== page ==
Linux-PAM (Pluggable Authentication Modules for Linux) is a library that enables the local system administrator to choose how individual applications authenticate users. For an overview of the Linux-PAM library see the Linux-PAM System Administrators' Guide.
A Linux-PAM module is a single
executable binary file that can be loaded by the
Linux-PAM interface library.
This PAM library is configured locally with a system file,
/etc/pam.conf, to authenticate a user
request via the locally available authentication modules. The
modules themselves will usually be located in the directory
/lib64/security, depending on the architecture)
and take the form of dynamically loadable object files (see
dlopen(3). Alternatively, the modules can be statically
linked into the Linux-PAM library;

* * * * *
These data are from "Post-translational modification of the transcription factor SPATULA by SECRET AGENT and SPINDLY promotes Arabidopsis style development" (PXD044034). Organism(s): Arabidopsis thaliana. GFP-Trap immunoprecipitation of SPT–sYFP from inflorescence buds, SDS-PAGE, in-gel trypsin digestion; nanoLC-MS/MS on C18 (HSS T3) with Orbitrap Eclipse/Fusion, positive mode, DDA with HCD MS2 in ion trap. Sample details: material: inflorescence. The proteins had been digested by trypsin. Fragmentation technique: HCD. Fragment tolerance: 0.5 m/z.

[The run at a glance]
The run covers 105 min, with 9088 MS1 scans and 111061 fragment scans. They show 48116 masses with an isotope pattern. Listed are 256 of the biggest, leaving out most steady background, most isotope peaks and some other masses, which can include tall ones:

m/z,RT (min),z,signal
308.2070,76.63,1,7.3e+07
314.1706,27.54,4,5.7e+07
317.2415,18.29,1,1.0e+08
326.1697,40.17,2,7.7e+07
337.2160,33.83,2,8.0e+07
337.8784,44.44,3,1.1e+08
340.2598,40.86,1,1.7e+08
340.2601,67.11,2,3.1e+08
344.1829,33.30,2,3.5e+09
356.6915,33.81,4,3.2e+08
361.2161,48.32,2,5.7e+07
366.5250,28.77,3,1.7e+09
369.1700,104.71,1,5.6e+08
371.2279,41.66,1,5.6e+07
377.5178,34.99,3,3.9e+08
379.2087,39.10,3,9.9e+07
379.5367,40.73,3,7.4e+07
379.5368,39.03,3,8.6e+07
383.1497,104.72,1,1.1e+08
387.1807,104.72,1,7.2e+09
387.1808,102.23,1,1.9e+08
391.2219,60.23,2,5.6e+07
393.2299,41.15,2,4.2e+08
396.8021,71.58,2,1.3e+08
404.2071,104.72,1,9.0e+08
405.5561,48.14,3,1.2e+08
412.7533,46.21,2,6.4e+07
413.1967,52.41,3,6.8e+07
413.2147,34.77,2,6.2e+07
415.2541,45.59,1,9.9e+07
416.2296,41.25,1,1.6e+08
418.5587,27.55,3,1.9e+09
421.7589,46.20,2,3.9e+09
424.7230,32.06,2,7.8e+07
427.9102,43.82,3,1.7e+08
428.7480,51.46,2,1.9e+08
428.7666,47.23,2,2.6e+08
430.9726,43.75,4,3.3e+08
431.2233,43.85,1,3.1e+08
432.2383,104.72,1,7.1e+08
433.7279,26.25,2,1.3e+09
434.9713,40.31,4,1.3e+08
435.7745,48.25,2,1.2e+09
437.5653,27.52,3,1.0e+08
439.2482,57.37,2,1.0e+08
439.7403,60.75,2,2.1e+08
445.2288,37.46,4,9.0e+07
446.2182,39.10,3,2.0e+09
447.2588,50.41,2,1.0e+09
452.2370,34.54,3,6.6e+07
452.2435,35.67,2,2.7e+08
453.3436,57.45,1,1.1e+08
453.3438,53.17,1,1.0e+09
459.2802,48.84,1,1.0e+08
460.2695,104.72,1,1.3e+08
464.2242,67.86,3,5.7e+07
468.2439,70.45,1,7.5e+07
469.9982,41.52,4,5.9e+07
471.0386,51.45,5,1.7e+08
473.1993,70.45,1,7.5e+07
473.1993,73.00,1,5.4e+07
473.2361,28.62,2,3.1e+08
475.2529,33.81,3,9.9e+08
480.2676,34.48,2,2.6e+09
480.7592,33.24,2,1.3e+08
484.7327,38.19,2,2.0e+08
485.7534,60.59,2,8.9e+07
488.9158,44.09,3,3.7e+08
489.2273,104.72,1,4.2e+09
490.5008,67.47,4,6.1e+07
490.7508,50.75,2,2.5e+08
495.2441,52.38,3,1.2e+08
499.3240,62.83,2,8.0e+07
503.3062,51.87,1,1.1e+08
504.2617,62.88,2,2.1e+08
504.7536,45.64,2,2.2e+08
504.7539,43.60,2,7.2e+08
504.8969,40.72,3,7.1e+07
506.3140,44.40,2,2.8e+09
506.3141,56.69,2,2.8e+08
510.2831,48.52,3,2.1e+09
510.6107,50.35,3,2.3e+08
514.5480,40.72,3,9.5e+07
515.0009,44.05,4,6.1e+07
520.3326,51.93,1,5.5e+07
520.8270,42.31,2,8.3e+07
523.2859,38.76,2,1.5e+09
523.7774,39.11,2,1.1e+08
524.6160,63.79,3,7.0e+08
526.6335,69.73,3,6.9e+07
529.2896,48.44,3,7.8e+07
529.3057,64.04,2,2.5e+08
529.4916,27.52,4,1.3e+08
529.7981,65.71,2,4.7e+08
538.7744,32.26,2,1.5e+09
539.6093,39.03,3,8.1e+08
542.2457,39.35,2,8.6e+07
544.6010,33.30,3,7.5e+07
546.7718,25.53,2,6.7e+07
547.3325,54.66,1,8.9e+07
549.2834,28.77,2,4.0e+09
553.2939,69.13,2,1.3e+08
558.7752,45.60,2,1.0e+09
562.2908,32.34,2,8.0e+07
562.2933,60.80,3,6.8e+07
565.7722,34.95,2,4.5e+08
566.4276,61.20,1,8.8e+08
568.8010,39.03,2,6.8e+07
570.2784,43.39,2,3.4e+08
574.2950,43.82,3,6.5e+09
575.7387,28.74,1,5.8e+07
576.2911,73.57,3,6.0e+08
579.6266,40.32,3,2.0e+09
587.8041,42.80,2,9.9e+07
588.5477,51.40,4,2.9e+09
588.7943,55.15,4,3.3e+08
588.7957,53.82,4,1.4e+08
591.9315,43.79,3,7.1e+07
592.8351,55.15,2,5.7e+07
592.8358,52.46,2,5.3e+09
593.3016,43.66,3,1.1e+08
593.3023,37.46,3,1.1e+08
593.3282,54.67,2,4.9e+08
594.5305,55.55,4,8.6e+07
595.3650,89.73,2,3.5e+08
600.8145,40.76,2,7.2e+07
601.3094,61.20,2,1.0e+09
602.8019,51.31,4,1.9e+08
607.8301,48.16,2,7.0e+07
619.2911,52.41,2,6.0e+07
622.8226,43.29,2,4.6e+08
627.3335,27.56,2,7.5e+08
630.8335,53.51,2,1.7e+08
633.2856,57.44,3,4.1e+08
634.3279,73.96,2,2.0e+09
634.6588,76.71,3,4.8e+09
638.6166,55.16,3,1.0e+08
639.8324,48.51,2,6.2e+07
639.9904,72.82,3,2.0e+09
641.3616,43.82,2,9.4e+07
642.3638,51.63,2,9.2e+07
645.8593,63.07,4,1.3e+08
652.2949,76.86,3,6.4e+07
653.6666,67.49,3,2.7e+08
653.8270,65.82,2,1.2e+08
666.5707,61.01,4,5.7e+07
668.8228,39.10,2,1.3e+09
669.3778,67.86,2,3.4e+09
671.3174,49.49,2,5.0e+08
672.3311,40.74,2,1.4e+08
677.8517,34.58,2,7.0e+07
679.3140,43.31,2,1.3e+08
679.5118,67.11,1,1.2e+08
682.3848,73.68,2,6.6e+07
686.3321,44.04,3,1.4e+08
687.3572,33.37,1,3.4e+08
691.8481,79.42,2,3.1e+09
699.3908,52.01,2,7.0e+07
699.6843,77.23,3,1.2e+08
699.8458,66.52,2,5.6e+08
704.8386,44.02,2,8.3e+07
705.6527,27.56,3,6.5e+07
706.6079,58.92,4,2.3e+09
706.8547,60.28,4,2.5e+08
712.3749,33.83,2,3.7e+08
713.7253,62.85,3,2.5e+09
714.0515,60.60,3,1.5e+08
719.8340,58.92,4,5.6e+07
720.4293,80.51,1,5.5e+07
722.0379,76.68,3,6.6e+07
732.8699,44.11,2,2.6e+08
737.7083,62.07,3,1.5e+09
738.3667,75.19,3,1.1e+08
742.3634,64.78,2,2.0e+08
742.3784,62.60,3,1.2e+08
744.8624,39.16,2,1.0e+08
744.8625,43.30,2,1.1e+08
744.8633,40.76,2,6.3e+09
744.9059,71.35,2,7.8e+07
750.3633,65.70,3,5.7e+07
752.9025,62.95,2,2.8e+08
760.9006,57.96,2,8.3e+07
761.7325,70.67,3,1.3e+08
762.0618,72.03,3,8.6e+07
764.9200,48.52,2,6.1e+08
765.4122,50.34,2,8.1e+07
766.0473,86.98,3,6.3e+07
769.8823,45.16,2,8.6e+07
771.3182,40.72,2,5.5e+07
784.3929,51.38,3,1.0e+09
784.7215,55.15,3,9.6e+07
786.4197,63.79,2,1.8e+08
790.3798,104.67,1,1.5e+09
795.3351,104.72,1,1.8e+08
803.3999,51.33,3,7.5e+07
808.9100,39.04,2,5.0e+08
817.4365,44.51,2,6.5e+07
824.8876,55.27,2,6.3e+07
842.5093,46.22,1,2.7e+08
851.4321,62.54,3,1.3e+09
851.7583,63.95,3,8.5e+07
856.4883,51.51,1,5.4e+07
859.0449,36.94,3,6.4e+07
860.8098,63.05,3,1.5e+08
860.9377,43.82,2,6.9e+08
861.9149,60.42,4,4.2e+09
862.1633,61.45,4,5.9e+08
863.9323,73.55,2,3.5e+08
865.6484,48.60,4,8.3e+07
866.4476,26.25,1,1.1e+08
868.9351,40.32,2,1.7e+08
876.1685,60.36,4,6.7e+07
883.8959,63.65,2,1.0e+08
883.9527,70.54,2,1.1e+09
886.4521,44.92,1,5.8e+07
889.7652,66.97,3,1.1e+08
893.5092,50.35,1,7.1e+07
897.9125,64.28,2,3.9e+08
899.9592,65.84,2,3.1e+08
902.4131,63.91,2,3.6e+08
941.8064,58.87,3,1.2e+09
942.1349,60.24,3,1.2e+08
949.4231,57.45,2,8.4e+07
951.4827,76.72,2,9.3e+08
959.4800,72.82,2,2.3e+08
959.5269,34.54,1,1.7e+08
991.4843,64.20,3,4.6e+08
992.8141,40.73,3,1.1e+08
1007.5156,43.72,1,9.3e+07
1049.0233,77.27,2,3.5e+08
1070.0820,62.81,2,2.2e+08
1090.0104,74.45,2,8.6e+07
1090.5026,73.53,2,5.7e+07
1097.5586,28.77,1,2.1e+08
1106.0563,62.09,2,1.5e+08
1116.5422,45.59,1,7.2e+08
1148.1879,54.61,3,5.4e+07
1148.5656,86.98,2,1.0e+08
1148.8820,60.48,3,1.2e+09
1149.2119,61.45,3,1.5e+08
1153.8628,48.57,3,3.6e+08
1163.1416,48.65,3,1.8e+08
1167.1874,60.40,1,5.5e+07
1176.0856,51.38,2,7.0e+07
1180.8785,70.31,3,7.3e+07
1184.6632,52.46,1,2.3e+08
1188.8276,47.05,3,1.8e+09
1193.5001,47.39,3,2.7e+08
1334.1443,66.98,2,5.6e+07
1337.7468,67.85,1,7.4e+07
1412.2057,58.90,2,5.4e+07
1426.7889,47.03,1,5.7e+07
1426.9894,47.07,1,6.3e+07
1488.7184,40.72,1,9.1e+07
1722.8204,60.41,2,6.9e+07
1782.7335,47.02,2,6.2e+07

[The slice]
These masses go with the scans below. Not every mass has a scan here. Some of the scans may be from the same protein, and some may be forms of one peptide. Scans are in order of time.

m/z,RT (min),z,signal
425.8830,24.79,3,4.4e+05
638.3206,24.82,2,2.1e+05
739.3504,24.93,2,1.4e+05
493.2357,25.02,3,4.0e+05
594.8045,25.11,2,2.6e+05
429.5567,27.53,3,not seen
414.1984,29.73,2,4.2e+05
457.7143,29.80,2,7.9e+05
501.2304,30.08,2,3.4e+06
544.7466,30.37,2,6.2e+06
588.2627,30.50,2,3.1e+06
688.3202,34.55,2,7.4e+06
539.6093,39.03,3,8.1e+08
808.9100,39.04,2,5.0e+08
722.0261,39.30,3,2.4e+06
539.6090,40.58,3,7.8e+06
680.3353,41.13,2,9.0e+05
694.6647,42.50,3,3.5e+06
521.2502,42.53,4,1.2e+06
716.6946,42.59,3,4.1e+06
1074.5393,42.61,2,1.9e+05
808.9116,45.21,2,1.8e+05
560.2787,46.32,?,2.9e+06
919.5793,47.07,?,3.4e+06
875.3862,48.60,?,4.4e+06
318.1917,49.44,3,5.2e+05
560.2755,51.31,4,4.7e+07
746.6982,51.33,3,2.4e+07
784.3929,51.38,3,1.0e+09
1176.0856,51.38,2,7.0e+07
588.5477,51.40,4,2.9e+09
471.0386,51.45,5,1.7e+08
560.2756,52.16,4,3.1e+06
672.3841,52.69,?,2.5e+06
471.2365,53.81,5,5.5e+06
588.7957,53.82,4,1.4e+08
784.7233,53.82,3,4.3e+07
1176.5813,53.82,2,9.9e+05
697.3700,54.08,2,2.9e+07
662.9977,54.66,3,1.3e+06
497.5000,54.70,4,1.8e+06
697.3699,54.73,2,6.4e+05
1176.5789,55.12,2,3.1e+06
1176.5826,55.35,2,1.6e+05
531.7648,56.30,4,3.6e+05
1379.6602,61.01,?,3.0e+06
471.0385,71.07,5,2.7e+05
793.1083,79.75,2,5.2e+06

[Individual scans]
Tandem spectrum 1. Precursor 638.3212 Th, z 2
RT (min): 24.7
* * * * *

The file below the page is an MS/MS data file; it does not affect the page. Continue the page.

this is mostly to allow Linux-PAM to
be used on platforms without dynamic linking available, but this is
a deprecated functionality. It is the
Linux-PAM interface that is called
by an application and it is the responsibility of the library to
locate, load and call the appropriate functions in a
Except for the immediate purpose of interacting with the user (entering a password etc..) the module should never call the application directly. This exception requires a "conversation mechanism" which is documented below.